Nuclear Waste in Nevada’s Yucca Mountain
[Sorry, the video for this story has expired, but you can still read the transcript below. ]
TOM BEARDEN: This could end up being the $58 billion mountain, the largest public works project in history. It’s called Yucca Mountain, a nondescript, 1,200-foot-tall ridge of volcanic rock in the desert 90 miles northwest of Las Vegas. For 20 years, government scientists have been drilling into the heart of it, collecting core samples, mapping fault lines and tracking underground waterways.
SPOKESMAN: Here’s a fracture right here, but it’s not continuous within the rock.
TOM BEARDEN: So far, the Department of Energy has spent $4.5 billion trying to find out if this is a place where 77,000 tons of deadly nuclear reactor waste can be permanently entombed. Michael Vogel is a chief scientist for the Yucca Mountain Project.
MICHAEL VOGEL, Department of Energy: We’re doing tests on how the heat from nuclear waste could effect the behavior of the rock. We’re doing tests about how the chemistry of the rock and water in the tunnel would affect the behavior of some of the components that would be in that repository.
TOM BEARDEN: That’s because the waste is both physically and radiologically “hot,” and will remain dangerous for at least 10,000 years. At the moment, 40,000 tons of this so-called spent fuel has accumulated in cooling pools at 131 nuclear reactor sites, mostly in the East and on the West Coast. This February, President Bush decided enough studies on Yucca had been done to proceed toward licensing. The President said the site was needed to protect public health and to geographically isolate radioactive material from the threat of terrorist attack. But the decision has met with fierce opposition from Nevada officials, business leaders and environmentalists who all hope to derail the project.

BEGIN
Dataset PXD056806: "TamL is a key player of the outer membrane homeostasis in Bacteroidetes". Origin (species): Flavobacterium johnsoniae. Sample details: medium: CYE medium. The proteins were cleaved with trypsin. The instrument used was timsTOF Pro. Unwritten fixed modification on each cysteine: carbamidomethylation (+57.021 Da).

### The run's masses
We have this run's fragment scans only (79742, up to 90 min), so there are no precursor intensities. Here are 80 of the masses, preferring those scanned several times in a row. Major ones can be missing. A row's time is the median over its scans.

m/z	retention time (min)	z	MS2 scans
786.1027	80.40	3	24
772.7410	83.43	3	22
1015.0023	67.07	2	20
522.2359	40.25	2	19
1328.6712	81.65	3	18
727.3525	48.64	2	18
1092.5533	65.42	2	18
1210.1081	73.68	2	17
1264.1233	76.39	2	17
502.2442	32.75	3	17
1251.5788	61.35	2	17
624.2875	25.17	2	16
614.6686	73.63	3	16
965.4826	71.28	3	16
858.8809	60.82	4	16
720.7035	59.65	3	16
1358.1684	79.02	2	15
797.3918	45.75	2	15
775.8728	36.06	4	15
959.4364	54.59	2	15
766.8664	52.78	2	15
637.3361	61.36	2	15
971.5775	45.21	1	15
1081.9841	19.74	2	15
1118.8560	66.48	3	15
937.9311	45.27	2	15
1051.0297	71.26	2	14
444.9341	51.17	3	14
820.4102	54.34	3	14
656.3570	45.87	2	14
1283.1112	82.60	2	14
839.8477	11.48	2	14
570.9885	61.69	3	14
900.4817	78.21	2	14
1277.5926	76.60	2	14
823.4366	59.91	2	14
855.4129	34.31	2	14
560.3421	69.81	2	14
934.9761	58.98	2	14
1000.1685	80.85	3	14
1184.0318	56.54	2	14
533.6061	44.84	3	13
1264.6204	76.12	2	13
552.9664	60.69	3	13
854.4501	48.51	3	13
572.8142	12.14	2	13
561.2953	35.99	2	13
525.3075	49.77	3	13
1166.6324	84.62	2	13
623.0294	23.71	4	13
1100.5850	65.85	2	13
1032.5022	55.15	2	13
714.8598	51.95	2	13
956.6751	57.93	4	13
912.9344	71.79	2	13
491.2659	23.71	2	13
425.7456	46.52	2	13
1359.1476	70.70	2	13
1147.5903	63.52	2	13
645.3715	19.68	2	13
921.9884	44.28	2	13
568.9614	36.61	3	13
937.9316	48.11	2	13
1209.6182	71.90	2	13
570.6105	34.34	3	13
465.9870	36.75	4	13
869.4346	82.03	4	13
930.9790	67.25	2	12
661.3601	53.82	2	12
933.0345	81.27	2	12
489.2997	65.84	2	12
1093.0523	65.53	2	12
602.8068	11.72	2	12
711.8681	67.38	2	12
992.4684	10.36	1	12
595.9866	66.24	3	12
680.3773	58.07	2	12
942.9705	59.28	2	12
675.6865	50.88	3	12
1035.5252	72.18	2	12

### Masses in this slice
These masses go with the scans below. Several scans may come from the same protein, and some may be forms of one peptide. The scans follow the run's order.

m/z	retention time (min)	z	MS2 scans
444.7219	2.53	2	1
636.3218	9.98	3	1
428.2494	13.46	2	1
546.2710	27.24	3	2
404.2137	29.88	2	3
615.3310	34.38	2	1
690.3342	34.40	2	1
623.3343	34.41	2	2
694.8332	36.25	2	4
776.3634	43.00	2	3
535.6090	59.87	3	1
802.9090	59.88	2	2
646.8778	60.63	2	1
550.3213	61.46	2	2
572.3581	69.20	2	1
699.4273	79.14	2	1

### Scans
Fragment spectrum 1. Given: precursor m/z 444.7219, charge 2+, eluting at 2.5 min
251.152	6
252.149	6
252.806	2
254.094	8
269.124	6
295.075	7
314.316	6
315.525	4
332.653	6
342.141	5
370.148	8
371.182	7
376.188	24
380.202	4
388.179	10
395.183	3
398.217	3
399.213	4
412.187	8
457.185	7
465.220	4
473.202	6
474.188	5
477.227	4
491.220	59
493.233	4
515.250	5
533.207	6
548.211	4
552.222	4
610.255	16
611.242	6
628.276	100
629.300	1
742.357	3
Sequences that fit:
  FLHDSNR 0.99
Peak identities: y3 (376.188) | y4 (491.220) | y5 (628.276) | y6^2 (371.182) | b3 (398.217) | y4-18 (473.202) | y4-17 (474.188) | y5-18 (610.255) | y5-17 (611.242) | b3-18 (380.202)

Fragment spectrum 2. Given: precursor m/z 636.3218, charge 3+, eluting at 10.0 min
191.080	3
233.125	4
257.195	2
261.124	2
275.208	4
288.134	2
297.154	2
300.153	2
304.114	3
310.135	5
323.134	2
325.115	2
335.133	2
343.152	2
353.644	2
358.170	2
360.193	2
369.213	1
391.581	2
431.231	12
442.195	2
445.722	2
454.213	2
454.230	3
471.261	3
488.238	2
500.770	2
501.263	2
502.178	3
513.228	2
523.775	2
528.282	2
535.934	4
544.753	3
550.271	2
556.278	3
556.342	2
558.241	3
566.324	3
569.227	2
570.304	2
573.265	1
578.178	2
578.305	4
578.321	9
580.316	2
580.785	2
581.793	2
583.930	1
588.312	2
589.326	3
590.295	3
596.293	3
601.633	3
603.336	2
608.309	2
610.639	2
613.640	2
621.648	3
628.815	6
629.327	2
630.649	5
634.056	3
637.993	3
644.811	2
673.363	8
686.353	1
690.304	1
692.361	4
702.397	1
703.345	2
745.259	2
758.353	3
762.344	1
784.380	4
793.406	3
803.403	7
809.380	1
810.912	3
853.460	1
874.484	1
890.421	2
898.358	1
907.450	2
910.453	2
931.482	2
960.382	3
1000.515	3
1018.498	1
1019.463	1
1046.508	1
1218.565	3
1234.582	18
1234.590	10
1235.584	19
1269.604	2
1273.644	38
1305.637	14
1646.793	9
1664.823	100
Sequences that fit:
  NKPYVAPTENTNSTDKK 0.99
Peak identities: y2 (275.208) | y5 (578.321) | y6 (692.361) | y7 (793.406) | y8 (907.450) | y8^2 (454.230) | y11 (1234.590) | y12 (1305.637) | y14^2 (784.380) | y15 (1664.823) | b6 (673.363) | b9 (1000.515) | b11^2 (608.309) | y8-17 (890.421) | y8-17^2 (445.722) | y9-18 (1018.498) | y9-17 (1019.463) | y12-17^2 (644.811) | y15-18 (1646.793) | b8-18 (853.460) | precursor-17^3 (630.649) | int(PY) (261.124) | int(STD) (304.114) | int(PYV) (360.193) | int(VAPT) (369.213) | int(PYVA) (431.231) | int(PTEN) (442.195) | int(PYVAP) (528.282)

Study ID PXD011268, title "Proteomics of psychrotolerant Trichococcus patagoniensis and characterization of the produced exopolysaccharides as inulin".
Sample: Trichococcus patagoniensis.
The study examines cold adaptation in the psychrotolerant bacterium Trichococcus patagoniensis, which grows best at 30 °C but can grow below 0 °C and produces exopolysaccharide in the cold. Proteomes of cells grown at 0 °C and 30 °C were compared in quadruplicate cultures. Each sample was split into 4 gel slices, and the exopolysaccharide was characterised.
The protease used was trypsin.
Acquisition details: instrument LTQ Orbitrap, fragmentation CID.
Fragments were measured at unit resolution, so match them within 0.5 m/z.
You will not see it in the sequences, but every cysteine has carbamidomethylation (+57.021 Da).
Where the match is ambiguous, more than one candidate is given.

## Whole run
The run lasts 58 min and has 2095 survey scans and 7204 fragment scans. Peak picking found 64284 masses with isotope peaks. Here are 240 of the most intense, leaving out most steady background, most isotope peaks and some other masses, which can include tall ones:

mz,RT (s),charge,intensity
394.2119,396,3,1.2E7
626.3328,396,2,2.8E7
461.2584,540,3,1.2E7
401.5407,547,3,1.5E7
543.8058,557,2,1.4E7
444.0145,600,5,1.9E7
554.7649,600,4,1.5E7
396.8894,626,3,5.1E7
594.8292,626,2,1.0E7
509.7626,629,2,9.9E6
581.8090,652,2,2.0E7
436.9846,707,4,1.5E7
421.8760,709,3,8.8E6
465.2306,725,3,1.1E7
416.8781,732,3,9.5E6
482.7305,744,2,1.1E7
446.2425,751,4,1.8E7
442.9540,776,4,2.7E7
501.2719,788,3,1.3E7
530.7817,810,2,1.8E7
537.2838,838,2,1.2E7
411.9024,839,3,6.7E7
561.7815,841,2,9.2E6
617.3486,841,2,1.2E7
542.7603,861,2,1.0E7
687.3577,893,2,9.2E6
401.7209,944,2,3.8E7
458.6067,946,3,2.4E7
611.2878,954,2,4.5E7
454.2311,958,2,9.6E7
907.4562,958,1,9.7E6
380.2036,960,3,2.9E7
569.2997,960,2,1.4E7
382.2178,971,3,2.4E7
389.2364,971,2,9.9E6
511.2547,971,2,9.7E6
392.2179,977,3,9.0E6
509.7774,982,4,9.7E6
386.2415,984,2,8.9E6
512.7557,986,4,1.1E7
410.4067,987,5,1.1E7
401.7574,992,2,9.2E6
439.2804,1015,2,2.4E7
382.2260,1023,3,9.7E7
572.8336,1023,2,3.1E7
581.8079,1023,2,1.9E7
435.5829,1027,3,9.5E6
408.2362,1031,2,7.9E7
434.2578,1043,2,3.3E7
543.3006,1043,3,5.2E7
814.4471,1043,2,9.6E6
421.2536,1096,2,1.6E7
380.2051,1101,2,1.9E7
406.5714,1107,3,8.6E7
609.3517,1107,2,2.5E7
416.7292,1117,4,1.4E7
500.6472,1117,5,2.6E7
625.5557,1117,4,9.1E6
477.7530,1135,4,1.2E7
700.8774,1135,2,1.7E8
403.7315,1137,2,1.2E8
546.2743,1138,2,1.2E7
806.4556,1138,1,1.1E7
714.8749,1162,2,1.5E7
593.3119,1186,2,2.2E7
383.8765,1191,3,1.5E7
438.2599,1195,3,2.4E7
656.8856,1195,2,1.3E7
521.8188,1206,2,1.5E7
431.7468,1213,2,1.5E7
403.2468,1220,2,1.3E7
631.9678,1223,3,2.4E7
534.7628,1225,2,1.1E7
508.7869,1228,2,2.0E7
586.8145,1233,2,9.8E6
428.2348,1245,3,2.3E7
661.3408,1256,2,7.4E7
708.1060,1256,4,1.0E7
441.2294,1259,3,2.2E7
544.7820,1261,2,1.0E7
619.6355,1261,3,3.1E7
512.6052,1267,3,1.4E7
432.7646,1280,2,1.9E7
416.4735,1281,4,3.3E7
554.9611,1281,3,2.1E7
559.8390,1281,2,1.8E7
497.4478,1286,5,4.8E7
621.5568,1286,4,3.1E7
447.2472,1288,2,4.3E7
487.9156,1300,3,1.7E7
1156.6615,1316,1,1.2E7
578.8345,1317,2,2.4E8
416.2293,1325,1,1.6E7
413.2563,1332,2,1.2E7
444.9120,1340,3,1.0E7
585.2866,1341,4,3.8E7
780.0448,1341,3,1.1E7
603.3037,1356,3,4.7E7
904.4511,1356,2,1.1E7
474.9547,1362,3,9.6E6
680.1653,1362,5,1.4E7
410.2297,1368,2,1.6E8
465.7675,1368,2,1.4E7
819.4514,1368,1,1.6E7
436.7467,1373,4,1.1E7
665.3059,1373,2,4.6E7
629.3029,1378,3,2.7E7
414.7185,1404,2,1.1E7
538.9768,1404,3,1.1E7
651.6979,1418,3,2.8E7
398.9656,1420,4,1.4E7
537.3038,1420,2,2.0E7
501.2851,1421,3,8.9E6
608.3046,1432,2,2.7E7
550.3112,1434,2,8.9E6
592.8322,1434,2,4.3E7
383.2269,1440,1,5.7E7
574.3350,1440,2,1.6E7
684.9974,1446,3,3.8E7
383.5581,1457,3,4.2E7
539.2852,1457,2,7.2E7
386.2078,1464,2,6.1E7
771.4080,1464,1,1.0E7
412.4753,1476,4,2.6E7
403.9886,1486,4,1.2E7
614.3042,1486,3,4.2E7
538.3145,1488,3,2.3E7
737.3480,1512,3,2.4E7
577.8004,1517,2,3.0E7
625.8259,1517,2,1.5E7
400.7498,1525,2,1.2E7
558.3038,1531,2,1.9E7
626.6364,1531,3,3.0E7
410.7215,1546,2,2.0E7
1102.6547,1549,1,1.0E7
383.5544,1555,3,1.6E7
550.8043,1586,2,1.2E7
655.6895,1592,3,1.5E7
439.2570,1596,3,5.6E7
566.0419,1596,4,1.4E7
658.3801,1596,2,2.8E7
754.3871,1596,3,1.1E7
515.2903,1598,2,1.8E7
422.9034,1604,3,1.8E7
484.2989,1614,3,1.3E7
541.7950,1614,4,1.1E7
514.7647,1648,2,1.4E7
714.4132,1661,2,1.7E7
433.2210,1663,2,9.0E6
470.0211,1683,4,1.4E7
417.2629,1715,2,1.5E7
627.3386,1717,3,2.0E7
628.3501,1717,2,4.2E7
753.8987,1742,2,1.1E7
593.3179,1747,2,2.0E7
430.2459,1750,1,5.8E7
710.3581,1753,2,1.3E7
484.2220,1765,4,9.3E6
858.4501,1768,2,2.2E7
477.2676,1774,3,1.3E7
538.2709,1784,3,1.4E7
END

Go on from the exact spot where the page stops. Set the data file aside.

SPOKESMAN: Good evening, and welcome to direct access.
TOM BEARDEN: Governor Kenny Guinn, a Republican, fought hard to convince the President to kill the project.
SPOKESMAN: The question that’s on everyone’s mind: Yucca Mountain. A lot of people said, you went to the President, it kind of looked hopeful there for a while, but then there was this turnaround. Is there any kind of sense of betrayal at all, that this Republican President did not come through?
GOV. KENNY GUINN, Nevada: Well, I’m certainly unhappy, but it doesn’t mean that you stop your fight. We’ve always…
TOM BEARDEN: The governor and the mayor of Las Vegas immediately filed lawsuits to stop the project. They both think the Yucca Mountain decision was political, not based on science.
GOV. KENNY GUINN: It’s an issue of Nevada against so many other states where they’re producing this high-level nuclear waste and had been for years, and storing it in their own backyard, really want it relocated, and they want it at Yucca Mountain.
LARRY JOHNSON: Las Vegas Mayor Oscar Goodman:
MAYOR OSCAR GOODMAN, Las Vegas, Nevada: Well, right now it’s definitely a political battle. The President did not keep his word to the people of Nevada. He told us that he would not consider this to be a safe site unless science substantiated that decision. Science certainly has not answered nearly all the questions that are out there, and we’re very disappointed in that.
TOM BEARDEN: The next battle will be fought in Congress. Through a quirk in the law, the governor has the power to veto the President’s decision. After he does, Congress has 90 days to override the veto. The gaming industry is afraid tourists will shun the state if Yucca Mountain opens, so they’ve joined the Resort Association and state government to finance a campaign designed to mobilize political pressure in surrounding states to influence the congressional debate. They hope to convince the rest of the country that moving high- level nuclear waste cannot be done safely. The government could use trucks, something like these, which are now being used to transport less radioactive waste to a repository in New Mexico, or they could use railroads. But opponents contend that the shipping method doesn’t matter, that an accident is inevitable. A Las Vegas advertising firm has been hired to produce television and radio ads.